The Mission heard about excessive politicisation of much of the media – both private and State – and about the lack of editorial freedom experienced by both editors and working journalists. There is also a serious challenge in terms of professional standards in the media, with issues in terms of qualifications of journalists, the quality of academic training programmes and the availability of quality ongoing training opportunities for journalists. This is exacerbated by low wages and poor working conditions and benefits for many journalists, obstruction of the right to join trade unions, weak systems for promoting and supporting ethical standards, and ethnic divisions in the media, including instances of negative reporting and a culture of ‘communalism’. The Mission also heard that while physical threats to journalists have diminished in the last four months it is important to address the high levels of impunity regarding the killing and disappearance of media workers, and physical threats remain a problem in the North and East of Sri Lanka where many journalists continue to feel at risk and insecure.
These factors threaten to undermine seriously the ability of the media to perform its role as watchdog of government and powerful societal actors, and to inform the public. The International Mission is making the recommendations below with a view to assisting the government and other stakeholders in Sri Lanka to address these and other concerns. Implementation of these measures should only be undertaken after a broad consultative process which involves all interested stakeholders. We note that all of these proposals received support from the government leaders we met.
1. Comprehensive legislation on broadcasting should be adopted in line with international guarantees of freedom of expression. This should provide for, among other things, proper planning in relation to the frequencies allocated to broadcasting, including during the digital transition, an independent body to regulate broadcasting, a three-tier system of broadcasting which recognises public, commercial and community broadcasters, and obligations on broadcasters to be balanced and impartial in their coverage of politics and other matters of public concern.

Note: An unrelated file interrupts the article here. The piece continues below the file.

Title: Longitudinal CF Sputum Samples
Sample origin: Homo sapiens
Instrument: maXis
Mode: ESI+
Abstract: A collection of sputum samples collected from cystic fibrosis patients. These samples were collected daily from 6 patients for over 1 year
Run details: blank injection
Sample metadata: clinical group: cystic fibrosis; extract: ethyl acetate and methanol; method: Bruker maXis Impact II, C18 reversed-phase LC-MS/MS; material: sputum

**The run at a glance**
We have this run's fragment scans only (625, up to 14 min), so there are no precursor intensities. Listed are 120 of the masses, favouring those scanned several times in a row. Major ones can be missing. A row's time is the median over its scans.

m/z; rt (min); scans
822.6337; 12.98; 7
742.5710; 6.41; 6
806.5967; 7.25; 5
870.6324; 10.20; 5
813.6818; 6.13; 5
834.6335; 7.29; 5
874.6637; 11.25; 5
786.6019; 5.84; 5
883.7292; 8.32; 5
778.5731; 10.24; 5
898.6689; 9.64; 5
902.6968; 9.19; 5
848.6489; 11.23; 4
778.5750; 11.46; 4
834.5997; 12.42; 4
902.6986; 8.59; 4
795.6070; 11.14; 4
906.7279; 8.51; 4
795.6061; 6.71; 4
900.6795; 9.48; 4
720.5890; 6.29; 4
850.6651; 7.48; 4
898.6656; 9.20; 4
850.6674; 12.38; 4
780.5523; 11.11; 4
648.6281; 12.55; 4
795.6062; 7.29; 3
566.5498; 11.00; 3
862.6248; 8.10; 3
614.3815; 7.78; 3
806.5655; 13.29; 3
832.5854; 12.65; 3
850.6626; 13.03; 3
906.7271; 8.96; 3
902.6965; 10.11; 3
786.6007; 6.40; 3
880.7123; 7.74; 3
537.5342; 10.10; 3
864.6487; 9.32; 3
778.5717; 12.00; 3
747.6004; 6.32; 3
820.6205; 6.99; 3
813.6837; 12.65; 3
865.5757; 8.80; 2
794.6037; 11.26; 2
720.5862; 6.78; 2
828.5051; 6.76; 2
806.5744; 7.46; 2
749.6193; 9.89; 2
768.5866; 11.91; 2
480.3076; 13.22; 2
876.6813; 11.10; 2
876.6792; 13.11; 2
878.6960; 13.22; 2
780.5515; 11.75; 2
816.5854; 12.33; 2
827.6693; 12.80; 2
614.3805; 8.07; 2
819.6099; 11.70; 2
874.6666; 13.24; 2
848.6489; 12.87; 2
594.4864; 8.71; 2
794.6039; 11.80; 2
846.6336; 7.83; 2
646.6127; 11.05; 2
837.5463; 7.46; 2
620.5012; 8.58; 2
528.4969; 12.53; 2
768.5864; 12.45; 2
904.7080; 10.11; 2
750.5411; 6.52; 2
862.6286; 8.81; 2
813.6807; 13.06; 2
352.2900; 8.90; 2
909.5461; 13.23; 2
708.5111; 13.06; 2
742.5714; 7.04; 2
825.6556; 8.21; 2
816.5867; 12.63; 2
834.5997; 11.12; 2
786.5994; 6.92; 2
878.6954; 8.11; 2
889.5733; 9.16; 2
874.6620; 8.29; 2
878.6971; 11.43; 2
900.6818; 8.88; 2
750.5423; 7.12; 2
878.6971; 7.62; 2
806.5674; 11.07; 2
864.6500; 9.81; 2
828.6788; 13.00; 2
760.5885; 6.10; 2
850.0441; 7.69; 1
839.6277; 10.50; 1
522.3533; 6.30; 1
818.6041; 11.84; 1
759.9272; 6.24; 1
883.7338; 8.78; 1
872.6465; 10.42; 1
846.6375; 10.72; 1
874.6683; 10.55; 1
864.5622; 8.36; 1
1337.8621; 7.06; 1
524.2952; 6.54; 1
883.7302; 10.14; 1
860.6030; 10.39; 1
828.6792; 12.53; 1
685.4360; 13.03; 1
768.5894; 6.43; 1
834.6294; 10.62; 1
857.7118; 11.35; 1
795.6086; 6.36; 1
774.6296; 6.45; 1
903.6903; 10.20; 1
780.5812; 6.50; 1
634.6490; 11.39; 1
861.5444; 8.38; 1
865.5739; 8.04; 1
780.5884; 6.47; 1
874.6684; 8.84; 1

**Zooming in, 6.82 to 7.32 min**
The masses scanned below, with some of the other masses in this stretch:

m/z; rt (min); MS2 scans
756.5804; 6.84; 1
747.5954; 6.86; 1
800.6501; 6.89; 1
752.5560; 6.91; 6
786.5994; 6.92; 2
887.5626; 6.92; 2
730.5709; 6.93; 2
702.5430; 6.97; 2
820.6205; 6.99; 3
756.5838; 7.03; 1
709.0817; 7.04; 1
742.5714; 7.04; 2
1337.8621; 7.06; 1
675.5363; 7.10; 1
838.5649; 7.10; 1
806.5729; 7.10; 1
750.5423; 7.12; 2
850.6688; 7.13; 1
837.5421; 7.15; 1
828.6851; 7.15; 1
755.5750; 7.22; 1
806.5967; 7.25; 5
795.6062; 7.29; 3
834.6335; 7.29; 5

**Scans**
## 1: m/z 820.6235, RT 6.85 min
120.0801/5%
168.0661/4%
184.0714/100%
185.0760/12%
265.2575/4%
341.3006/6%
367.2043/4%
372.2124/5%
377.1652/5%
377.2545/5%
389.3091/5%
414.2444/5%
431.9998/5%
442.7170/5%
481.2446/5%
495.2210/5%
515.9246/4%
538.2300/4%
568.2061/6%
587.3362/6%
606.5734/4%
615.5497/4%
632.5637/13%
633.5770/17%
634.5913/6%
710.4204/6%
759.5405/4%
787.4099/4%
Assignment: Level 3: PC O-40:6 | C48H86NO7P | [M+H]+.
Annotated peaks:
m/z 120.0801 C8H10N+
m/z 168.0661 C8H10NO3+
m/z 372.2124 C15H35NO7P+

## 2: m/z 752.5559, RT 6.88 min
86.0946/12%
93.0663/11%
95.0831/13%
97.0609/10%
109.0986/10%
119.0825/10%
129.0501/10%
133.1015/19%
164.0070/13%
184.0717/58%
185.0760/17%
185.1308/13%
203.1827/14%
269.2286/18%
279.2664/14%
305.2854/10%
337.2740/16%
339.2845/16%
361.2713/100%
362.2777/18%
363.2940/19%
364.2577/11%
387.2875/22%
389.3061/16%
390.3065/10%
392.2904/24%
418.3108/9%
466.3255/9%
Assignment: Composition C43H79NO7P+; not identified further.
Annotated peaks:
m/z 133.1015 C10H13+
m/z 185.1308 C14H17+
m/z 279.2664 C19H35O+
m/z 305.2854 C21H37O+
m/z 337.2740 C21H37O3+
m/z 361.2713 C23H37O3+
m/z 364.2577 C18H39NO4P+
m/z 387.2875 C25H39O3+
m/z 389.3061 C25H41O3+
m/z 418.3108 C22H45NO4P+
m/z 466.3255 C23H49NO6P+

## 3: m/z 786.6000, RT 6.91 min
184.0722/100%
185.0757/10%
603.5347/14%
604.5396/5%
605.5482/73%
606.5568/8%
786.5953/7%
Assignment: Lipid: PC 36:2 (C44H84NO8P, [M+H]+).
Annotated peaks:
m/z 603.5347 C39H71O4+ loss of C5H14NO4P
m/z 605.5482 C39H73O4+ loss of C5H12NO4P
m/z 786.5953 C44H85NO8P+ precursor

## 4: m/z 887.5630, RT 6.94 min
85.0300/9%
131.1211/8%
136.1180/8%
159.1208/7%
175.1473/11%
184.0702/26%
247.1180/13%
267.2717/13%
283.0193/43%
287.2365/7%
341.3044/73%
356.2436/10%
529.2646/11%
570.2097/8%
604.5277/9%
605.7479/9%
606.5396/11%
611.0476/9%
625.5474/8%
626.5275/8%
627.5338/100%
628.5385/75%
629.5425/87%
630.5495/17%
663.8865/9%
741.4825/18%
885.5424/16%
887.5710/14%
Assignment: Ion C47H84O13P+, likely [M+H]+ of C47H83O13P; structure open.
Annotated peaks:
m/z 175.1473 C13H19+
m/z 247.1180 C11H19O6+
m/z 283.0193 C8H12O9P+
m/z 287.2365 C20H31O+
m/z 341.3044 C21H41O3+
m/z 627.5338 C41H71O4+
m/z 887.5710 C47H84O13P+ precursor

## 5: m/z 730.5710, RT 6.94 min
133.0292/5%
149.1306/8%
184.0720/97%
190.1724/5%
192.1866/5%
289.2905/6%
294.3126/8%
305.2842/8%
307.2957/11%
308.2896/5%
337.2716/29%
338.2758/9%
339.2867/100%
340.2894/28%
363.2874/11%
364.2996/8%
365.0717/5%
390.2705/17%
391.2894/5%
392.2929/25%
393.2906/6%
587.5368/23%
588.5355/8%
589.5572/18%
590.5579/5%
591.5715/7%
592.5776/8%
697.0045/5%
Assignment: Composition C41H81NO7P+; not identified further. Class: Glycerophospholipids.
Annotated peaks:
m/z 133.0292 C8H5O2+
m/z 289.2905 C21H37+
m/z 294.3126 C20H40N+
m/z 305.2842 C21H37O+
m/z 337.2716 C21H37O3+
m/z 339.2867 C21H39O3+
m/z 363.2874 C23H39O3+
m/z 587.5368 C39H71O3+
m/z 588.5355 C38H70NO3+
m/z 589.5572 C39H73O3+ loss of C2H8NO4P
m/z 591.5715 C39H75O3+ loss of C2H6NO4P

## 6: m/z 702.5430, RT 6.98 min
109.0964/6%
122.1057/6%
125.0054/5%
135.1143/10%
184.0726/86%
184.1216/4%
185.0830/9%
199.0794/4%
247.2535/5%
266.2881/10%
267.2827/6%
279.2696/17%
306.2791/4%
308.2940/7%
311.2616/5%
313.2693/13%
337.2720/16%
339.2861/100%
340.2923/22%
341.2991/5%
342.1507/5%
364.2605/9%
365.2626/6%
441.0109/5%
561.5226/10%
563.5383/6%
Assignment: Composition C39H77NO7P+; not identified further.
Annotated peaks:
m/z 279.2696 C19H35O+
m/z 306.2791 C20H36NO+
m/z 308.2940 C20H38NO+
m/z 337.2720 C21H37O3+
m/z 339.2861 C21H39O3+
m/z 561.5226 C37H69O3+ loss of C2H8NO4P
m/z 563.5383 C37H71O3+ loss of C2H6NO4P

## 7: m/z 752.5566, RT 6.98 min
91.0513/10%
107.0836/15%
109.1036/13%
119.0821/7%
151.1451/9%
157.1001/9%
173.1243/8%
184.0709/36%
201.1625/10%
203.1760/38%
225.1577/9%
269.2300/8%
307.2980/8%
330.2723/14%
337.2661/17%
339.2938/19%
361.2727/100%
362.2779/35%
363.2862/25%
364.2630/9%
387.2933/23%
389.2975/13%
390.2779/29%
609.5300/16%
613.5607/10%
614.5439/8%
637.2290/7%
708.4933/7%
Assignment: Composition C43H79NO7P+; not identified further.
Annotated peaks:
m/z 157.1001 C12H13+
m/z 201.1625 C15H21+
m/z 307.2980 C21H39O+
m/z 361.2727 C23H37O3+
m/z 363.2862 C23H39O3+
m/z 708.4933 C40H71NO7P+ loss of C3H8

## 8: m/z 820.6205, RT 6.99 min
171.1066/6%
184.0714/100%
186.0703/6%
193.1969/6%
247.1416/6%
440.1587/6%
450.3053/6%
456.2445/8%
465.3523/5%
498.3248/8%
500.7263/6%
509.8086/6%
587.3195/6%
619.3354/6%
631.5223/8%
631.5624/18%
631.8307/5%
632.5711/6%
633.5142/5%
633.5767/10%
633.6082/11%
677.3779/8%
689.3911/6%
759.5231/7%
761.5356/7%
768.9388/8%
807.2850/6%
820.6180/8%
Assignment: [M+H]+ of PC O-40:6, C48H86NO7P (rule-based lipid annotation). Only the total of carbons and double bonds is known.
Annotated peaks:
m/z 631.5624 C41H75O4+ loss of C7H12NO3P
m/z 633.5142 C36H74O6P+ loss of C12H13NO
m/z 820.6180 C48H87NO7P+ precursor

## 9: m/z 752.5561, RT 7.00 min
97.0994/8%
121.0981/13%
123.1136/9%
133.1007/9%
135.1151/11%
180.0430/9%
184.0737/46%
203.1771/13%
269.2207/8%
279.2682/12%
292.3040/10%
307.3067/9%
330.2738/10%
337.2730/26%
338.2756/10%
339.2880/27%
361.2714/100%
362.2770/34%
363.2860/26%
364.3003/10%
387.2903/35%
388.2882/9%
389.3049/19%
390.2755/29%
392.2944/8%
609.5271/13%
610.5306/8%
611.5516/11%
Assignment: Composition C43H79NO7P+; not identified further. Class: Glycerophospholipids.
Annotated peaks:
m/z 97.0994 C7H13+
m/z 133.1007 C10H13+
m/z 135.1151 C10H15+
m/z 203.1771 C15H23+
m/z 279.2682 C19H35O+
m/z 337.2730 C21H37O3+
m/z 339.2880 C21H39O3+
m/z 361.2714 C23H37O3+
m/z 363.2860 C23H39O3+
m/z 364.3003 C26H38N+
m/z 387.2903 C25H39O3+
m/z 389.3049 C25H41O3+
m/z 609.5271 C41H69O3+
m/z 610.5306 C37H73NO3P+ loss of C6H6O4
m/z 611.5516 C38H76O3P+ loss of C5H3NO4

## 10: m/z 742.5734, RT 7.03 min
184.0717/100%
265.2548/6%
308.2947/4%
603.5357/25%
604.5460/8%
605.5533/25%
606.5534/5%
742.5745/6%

2. The three State broadcasters – the Sri Lanka Rupavahini Corporation (SLRC), the Sri Lanka Broadcasting Corporation (SLBC) and the Independent Television Network (ITN) – should be transformed into independent public service broadcasters which enjoy editorial independence, have a clear mandate to serve the public and benefit from public funding which does not compromise their independence.
3. Measures should be taken to ensure that the State print media group – Associated Newspapers of Ceylon Limited (ANC) – is also able to operate independently of government and to enjoy editorial freedom. A broad public consultation should be held to determine the most appropriate way to do this.
4. A right to information law, giving individuals a right to access information held by public authorities and other bodies which are funded or controlled by public authorities, which is in line with international standards, should be adopted and then implemented properly.
5. An independent Commission of Inquiry should be created with a mandate and adequate powers to investigate past killings of, threats to, disappearances of and other attacks on journalists, media workers and media outlets, with a view to ensuring that those responsible are prosecuted and that appropriate compensation is paid to the victims and their families.
6. The Press Council Act should be repealed and the government-controlled Press Council should be abolished. Steps should be taken to ensure that there is an independent and effective system to address complaints regarding the professional conduct of both the print and broadcast sectors.
7. Media owners should recognise and support journalists’ and media workers’ right to form unions to negotiate and advocate on behalf of their members.
8. A broad, multi-stakeholder consultation should be held to identify needs in the area of professionalization of journalists and media workers, and this should be followed up by a series of concrete actions to deliver on those needs.
9. Civil and criminal law restrictions on media content should be reviewed so as to bring them into line with international standards regarding freedom of expression. Among other things, the Prevention of Terrorism Act should be repealed and replaced with carefully tailored legislation which strikes an appropriate balance between respecting freedom of expression and the need to address terrorism, and the rules on contempt of court should be codified through the adoption of legislation on this matter.